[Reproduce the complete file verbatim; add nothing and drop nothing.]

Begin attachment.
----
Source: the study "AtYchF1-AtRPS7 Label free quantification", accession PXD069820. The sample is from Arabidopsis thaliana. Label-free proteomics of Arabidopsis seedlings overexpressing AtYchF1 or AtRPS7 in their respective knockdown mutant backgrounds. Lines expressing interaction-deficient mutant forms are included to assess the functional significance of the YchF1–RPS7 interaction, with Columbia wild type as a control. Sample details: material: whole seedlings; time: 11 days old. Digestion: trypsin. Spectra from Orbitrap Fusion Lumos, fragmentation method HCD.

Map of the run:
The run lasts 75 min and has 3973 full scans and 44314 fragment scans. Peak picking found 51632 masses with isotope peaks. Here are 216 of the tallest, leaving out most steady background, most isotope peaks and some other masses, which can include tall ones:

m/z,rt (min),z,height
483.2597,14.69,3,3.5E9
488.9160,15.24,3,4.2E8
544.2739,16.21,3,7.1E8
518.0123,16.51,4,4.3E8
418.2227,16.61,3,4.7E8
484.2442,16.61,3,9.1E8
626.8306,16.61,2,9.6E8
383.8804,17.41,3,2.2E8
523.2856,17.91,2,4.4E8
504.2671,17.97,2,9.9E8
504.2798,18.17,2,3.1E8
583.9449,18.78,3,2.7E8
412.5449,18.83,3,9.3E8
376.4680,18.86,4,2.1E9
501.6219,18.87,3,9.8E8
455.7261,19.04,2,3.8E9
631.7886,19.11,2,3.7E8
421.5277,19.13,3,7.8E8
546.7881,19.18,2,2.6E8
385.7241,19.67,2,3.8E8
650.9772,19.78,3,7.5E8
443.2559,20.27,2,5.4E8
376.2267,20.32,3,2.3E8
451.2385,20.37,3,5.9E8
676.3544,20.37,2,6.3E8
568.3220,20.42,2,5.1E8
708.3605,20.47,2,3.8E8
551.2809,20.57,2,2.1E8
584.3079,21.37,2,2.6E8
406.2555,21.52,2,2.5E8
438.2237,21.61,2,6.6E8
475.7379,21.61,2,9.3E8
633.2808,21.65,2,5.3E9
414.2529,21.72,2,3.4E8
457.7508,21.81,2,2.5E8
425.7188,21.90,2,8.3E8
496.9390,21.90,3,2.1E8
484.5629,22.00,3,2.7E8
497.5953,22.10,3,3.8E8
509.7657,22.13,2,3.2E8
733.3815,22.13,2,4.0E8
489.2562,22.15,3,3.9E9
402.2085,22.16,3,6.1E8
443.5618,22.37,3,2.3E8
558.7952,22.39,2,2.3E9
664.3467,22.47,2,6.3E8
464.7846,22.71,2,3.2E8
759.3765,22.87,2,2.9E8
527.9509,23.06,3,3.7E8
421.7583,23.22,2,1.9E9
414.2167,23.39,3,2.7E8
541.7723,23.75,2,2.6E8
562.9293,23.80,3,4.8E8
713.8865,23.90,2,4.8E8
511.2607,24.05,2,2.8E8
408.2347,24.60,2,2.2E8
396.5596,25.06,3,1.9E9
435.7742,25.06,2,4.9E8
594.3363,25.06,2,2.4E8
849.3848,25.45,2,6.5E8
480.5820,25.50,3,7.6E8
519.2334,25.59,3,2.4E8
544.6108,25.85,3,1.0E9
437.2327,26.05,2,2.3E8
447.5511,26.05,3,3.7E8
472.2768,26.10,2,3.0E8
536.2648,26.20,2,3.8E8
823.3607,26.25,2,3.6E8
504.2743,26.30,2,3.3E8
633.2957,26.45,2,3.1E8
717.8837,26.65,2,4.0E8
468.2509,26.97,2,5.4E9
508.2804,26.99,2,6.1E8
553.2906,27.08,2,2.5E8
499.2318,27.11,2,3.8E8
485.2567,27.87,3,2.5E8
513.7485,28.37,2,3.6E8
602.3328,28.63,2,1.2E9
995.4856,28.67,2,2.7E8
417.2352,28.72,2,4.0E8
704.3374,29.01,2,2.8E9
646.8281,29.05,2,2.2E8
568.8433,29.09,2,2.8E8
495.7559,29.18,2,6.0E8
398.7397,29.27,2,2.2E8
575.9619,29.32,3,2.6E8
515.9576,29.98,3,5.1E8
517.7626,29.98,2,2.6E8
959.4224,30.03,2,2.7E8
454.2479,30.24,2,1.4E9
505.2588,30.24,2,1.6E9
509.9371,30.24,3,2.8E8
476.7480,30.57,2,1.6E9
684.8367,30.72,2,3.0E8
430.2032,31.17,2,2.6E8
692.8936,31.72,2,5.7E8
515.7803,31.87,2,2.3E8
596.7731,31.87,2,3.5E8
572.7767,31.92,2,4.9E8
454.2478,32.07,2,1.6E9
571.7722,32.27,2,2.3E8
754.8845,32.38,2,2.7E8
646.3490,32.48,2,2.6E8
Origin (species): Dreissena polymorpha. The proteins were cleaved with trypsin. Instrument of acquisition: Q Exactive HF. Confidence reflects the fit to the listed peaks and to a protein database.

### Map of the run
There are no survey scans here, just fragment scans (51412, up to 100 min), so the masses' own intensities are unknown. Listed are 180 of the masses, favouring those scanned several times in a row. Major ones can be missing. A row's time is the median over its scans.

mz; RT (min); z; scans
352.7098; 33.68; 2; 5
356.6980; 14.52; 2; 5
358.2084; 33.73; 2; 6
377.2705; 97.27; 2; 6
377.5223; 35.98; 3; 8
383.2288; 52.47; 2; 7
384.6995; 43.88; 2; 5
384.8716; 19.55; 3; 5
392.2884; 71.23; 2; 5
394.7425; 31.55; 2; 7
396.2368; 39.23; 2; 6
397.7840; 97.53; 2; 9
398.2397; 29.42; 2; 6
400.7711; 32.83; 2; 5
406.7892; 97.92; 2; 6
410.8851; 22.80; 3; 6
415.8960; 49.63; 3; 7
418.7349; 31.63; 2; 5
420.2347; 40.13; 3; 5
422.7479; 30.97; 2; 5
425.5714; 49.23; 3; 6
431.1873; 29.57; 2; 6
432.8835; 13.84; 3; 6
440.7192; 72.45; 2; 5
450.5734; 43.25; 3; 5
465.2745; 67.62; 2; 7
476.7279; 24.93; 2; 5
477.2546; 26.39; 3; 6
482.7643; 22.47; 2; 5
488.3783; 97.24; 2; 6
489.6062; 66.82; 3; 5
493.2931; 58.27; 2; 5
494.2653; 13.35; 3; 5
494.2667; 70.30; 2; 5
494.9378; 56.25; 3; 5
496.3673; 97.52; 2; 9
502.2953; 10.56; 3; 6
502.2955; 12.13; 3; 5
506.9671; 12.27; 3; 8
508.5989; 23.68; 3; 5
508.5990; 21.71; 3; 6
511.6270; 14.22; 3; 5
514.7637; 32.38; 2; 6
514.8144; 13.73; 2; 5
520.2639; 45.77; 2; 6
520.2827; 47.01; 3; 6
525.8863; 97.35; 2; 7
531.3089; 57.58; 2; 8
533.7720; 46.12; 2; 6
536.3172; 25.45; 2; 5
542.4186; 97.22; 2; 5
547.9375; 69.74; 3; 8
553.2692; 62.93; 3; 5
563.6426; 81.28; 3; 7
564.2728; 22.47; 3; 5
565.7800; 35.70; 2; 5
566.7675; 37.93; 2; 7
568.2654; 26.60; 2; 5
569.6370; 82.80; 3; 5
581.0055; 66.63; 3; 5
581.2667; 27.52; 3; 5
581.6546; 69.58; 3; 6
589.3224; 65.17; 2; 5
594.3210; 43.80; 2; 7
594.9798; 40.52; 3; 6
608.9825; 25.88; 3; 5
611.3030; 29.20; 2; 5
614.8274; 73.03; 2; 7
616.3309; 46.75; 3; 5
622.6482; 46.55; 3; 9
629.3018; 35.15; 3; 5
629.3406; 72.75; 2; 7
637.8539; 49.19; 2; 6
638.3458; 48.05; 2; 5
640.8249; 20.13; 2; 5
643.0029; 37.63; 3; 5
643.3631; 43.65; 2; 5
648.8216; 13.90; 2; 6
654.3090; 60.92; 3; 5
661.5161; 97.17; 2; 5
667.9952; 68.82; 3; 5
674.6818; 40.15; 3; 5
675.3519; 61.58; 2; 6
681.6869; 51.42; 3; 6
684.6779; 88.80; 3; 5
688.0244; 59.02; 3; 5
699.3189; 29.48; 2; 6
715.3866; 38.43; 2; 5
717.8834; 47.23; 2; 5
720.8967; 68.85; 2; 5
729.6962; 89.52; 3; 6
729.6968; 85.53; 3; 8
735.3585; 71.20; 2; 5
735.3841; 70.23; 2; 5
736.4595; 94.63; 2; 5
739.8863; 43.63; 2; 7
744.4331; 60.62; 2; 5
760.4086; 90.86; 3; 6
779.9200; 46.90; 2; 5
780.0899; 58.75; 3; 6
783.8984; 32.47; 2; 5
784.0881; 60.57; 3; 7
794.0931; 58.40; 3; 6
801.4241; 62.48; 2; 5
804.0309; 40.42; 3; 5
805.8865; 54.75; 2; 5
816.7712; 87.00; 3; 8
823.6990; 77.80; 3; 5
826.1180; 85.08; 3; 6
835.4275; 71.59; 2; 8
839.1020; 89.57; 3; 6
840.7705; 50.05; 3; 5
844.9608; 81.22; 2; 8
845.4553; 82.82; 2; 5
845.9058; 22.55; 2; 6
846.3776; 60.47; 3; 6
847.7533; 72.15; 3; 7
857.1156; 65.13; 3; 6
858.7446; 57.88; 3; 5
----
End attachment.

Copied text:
Source: the study "AtYchF1-AtRPS7 Label free quantification", accession PXD069820. The sample is from Arabidopsis thaliana. Label-free proteomics of Arabidopsis seedlings overexpressing AtYchF1 or AtRPS7 in their respective knockdown mutant backgrounds. Lines expressing interaction-deficient mutant forms are included to assess the functional significance of the YchF1–RPS7 interaction, with Columbia wild type as a control. Sample details: material: whole seedlings; time: 11 days old. Digestion: trypsin. Spectra from Orbitrap Fusion Lumos, fragmentation method HCD.

Map of the run:
The run lasts 75 min and has 3973 full scans and 44314 fragment scans. Peak picking found 51632 masses with isotope peaks. Here are 216 of the tallest, leaving out most steady background, most isotope peaks and some other masses, which can include tall ones:

m/z,rt (min),z,height
483.2597,14.69,3,3.5E9
488.9160,15.24,3,4.2E8
544.2739,16.21,3,7.1E8
518.0123,16.51,4,4.3E8
418.2227,16.61,3,4.7E8
484.2442,16.61,3,9.1E8
626.8306,16.61,2,9.6E8
383.8804,17.41,3,2.2E8
523.2856,17.91,2,4.4E8
504.2671,17.97,2,9.9E8
504.2798,18.17,2,3.1E8
583.9449,18.78,3,2.7E8
412.5449,18.83,3,9.3E8
376.4680,18.86,4,2.1E9
501.6219,18.87,3,9.8E8
455.7261,19.04,2,3.8E9
631.7886,19.11,2,3.7E8
421.5277,19.13,3,7.8E8
546.7881,19.18,2,2.6E8
385.7241,19.67,2,3.8E8
650.9772,19.78,3,7.5E8
443.2559,20.27,2,5.4E8
376.2267,20.32,3,2.3E8
451.2385,20.37,3,5.9E8
676.3544,20.37,2,6.3E8
568.3220,20.42,2,5.1E8
708.3605,20.47,2,3.8E8
551.2809,20.57,2,2.1E8
584.3079,21.37,2,2.6E8
406.2555,21.52,2,2.5E8
438.2237,21.61,2,6.6E8
475.7379,21.61,2,9.3E8
633.2808,21.65,2,5.3E9
414.2529,21.72,2,3.4E8
457.7508,21.81,2,2.5E8
425.7188,21.90,2,8.3E8
496.9390,21.90,3,2.1E8
484.5629,22.00,3,2.7E8
497.5953,22.10,3,3.8E8
509.7657,22.13,2,3.2E8
733.3815,22.13,2,4.0E8
489.2562,22.15,3,3.9E9
402.2085,22.16,3,6.1E8
443.5618,22.37,3,2.3E8
558.7952,22.39,2,2.3E9
664.3467,22.47,2,6.3E8
464.7846,22.71,2,3.2E8
759.3765,22.87,2,2.9E8
527.9509,23.06,3,3.7E8
421.7583,23.22,2,1.9E9
414.2167,23.39,3,2.7E8
541.7723,23.75,2,2.6E8
562.9293,23.80,3,4.8E8
713.8865,23.90,2,4.8E8
511.2607,24.05,2,2.8E8
408.2347,24.60,2,2.2E8
396.5596,25.06,3,1.9E9
435.7742,25.06,2,4.9E8
594.3363,25.06,2,2.4E8
849.3848,25.45,2,6.5E8
480.5820,25.50,3,7.6E8
519.2334,25.59,3,2.4E8
544.6108,25.85,3,1.0E9
437.2327,26.05,2,2.3E8
447.5511,26.05,3,3.7E8
472.2768,26.10,2,3.0E8
536.2648,26.20,2,3.8E8
823.3607,26.25,2,3.6E8
504.2743,26.30,2,3.3E8
633.2957,26.45,2,3.1E8
717.8837,26.65,2,4.0E8
468.2509,26.97,2,5.4E9
508.2804,26.99,2,6.1E8
553.2906,27.08,2,2.5E8
499.2318,27.11,2,3.8E8
485.2567,27.87,3,2.5E8
513.7485,28.37,2,3.6E8
602.3328,28.63,2,1.2E9
995.4856,28.67,2,2.7E8
417.2352,28.72,2,4.0E8
704.3374,29.01,2,2.8E9
646.8281,29.05,2,2.2E8
568.8433,29.09,2,2.8E8
495.7559,29.18,2,6.0E8
398.7397,29.27,2,2.2E8
575.9619,29.32,3,2.6E8
515.9576,29.98,3,5.1E8
517.7626,29.98,2,2.6E8
959.4224,30.03,2,2.7E8
454.2479,30.24,2,1.4E9
505.2588,30.24,2,1.6E9
509.9371,30.24,3,2.8E8
476.7480,30.57,2,1.6E9
684.8367,30.72,2,3.0E8
430.2032,31.17,2,2.6E8
692.8936,31.72,2,5.7E8
515.7803,31.87,2,2.3E8
596.7731,31.87,2,3.5E8
572.7767,31.92,2,4.9E8
454.2478,32.07,2,1.6E9
571.7722,32.27,2,2.3E8
754.8845,32.38,2,2.7E8
646.3490,32.48,2,2.6E8
Origin (species): Dreissena polymorpha. The proteins were cleaved with trypsin. Instrument of acquisition: Q Exactive HF. Confidence reflects the fit to the listed peaks and to a protein database.

### Map of the run
There are no survey scans here, just fragment scans (51412, up to 100 min), so the masses' own intensities are unknown. Listed are 180 of the masses, favouring those scanned several times in a row. Major ones can be missing. A row's time is the median over its scans.

mz; RT (min); z; scans
352.7098; 33.68; 2; 5
356.6980; 14.52; 2; 5
358.2084; 33.73; 2; 6
377.2705; 97.27; 2; 6
377.5223; 35.98; 3; 8
383.2288; 52.47; 2; 7
384.6995; 43.88; 2; 5
384.8716; 19.55; 3; 5
392.2884; 71.23; 2; 5
394.7425; 31.55; 2; 7
396.2368; 39.23; 2; 6
397.7840; 97.53; 2; 9
398.2397; 29.42; 2; 6
400.7711; 32.83; 2; 5
406.7892; 97.92; 2; 6
410.8851; 22.80; 3; 6
415.8960; 49.63; 3; 7
418.7349; 31.63; 2; 5
420.2347; 40.13; 3; 5
422.7479; 30.97; 2; 5
425.5714; 49.23; 3; 6
431.1873; 29.57; 2; 6
432.8835; 13.84; 3; 6
440.7192; 72.45; 2; 5
450.5734; 43.25; 3; 5
465.2745; 67.62; 2; 7
476.7279; 24.93; 2; 5
477.2546; 26.39; 3; 6
482.7643; 22.47; 2; 5
488.3783; 97.24; 2; 6
489.6062; 66.82; 3; 5
493.2931; 58.27; 2; 5
494.2653; 13.35; 3; 5
494.2667; 70.30; 2; 5
494.9378; 56.25; 3; 5
496.3673; 97.52; 2; 9
502.2953; 10.56; 3; 6
502.2955; 12.13; 3; 5
506.9671; 12.27; 3; 8
508.5989; 23.68; 3; 5
508.5990; 21.71; 3; 6
511.6270; 14.22; 3; 5
514.7637; 32.38; 2; 6
514.8144; 13.73; 2; 5
520.2639; 45.77; 2; 6
520.2827; 47.01; 3; 6
525.8863; 97.35; 2; 7
531.3089; 57.58; 2; 8
533.7720; 46.12; 2; 6
536.3172; 25.45; 2; 5
542.4186; 97.22; 2; 5
547.9375; 69.74; 3; 8
553.2692; 62.93; 3; 5
563.6426; 81.28; 3; 7
564.2728; 22.47; 3; 5
565.7800; 35.70; 2; 5
566.7675; 37.93; 2; 7
568.2654; 26.60; 2; 5
569.6370; 82.80; 3; 5
581.0055; 66.63; 3; 5
581.2667; 27.52; 3; 5
581.6546; 69.58; 3; 6
589.3224; 65.17; 2; 5
594.3210; 43.80; 2; 7
594.9798; 40.52; 3; 6
608.9825; 25.88; 3; 5
611.3030; 29.20; 2; 5
614.8274; 73.03; 2; 7
616.3309; 46.75; 3; 5
622.6482; 46.55; 3; 9
629.3018; 35.15; 3; 5
629.3406; 72.75; 2; 7
637.8539; 49.19; 2; 6
638.3458; 48.05; 2; 5
640.8249; 20.13; 2; 5
643.0029; 37.63; 3; 5
643.3631; 43.65; 2; 5
648.8216; 13.90; 2; 6
654.3090; 60.92; 3; 5
661.5161; 97.17; 2; 5
667.9952; 68.82; 3; 5
674.6818; 40.15; 3; 5
675.3519; 61.58; 2; 6
681.6869; 51.42; 3; 6
684.6779; 88.80; 3; 5
688.0244; 59.02; 3; 5
699.3189; 29.48; 2; 6
715.3866; 38.43; 2; 5
717.8834; 47.23; 2; 5
720.8967; 68.85; 2; 5
729.6962; 89.52; 3; 6
729.6968; 85.53; 3; 8
735.3585; 71.20; 2; 5
735.3841; 70.23; 2; 5
736.4595; 94.63; 2; 5
739.8863; 43.63; 2; 7
744.4331; 60.62; 2; 5
760.4086; 90.86; 3; 6
779.9200; 46.90; 2; 5
780.0899; 58.75; 3; 6
783.8984; 32.47; 2; 5
784.0881; 60.57; 3; 7
794.0931; 58.40; 3; 6
801.4241; 62.48; 2; 5
804.0309; 40.42; 3; 5
805.8865; 54.75; 2; 5
816.7712; 87.00; 3; 8
823.6990; 77.80; 3; 5
826.1180; 85.08; 3; 6
835.4275; 71.59; 2; 8
839.1020; 89.57; 3; 6
840.7705; 50.05; 3; 5
844.9608; 81.22; 2; 8
845.4553; 82.82; 2; 5
845.9058; 22.55; 2; 6
846.3776; 60.47; 3; 6
847.7533; 72.15; 3; 7
857.1156; 65.13; 3; 6
858.7446; 57.88; 3; 5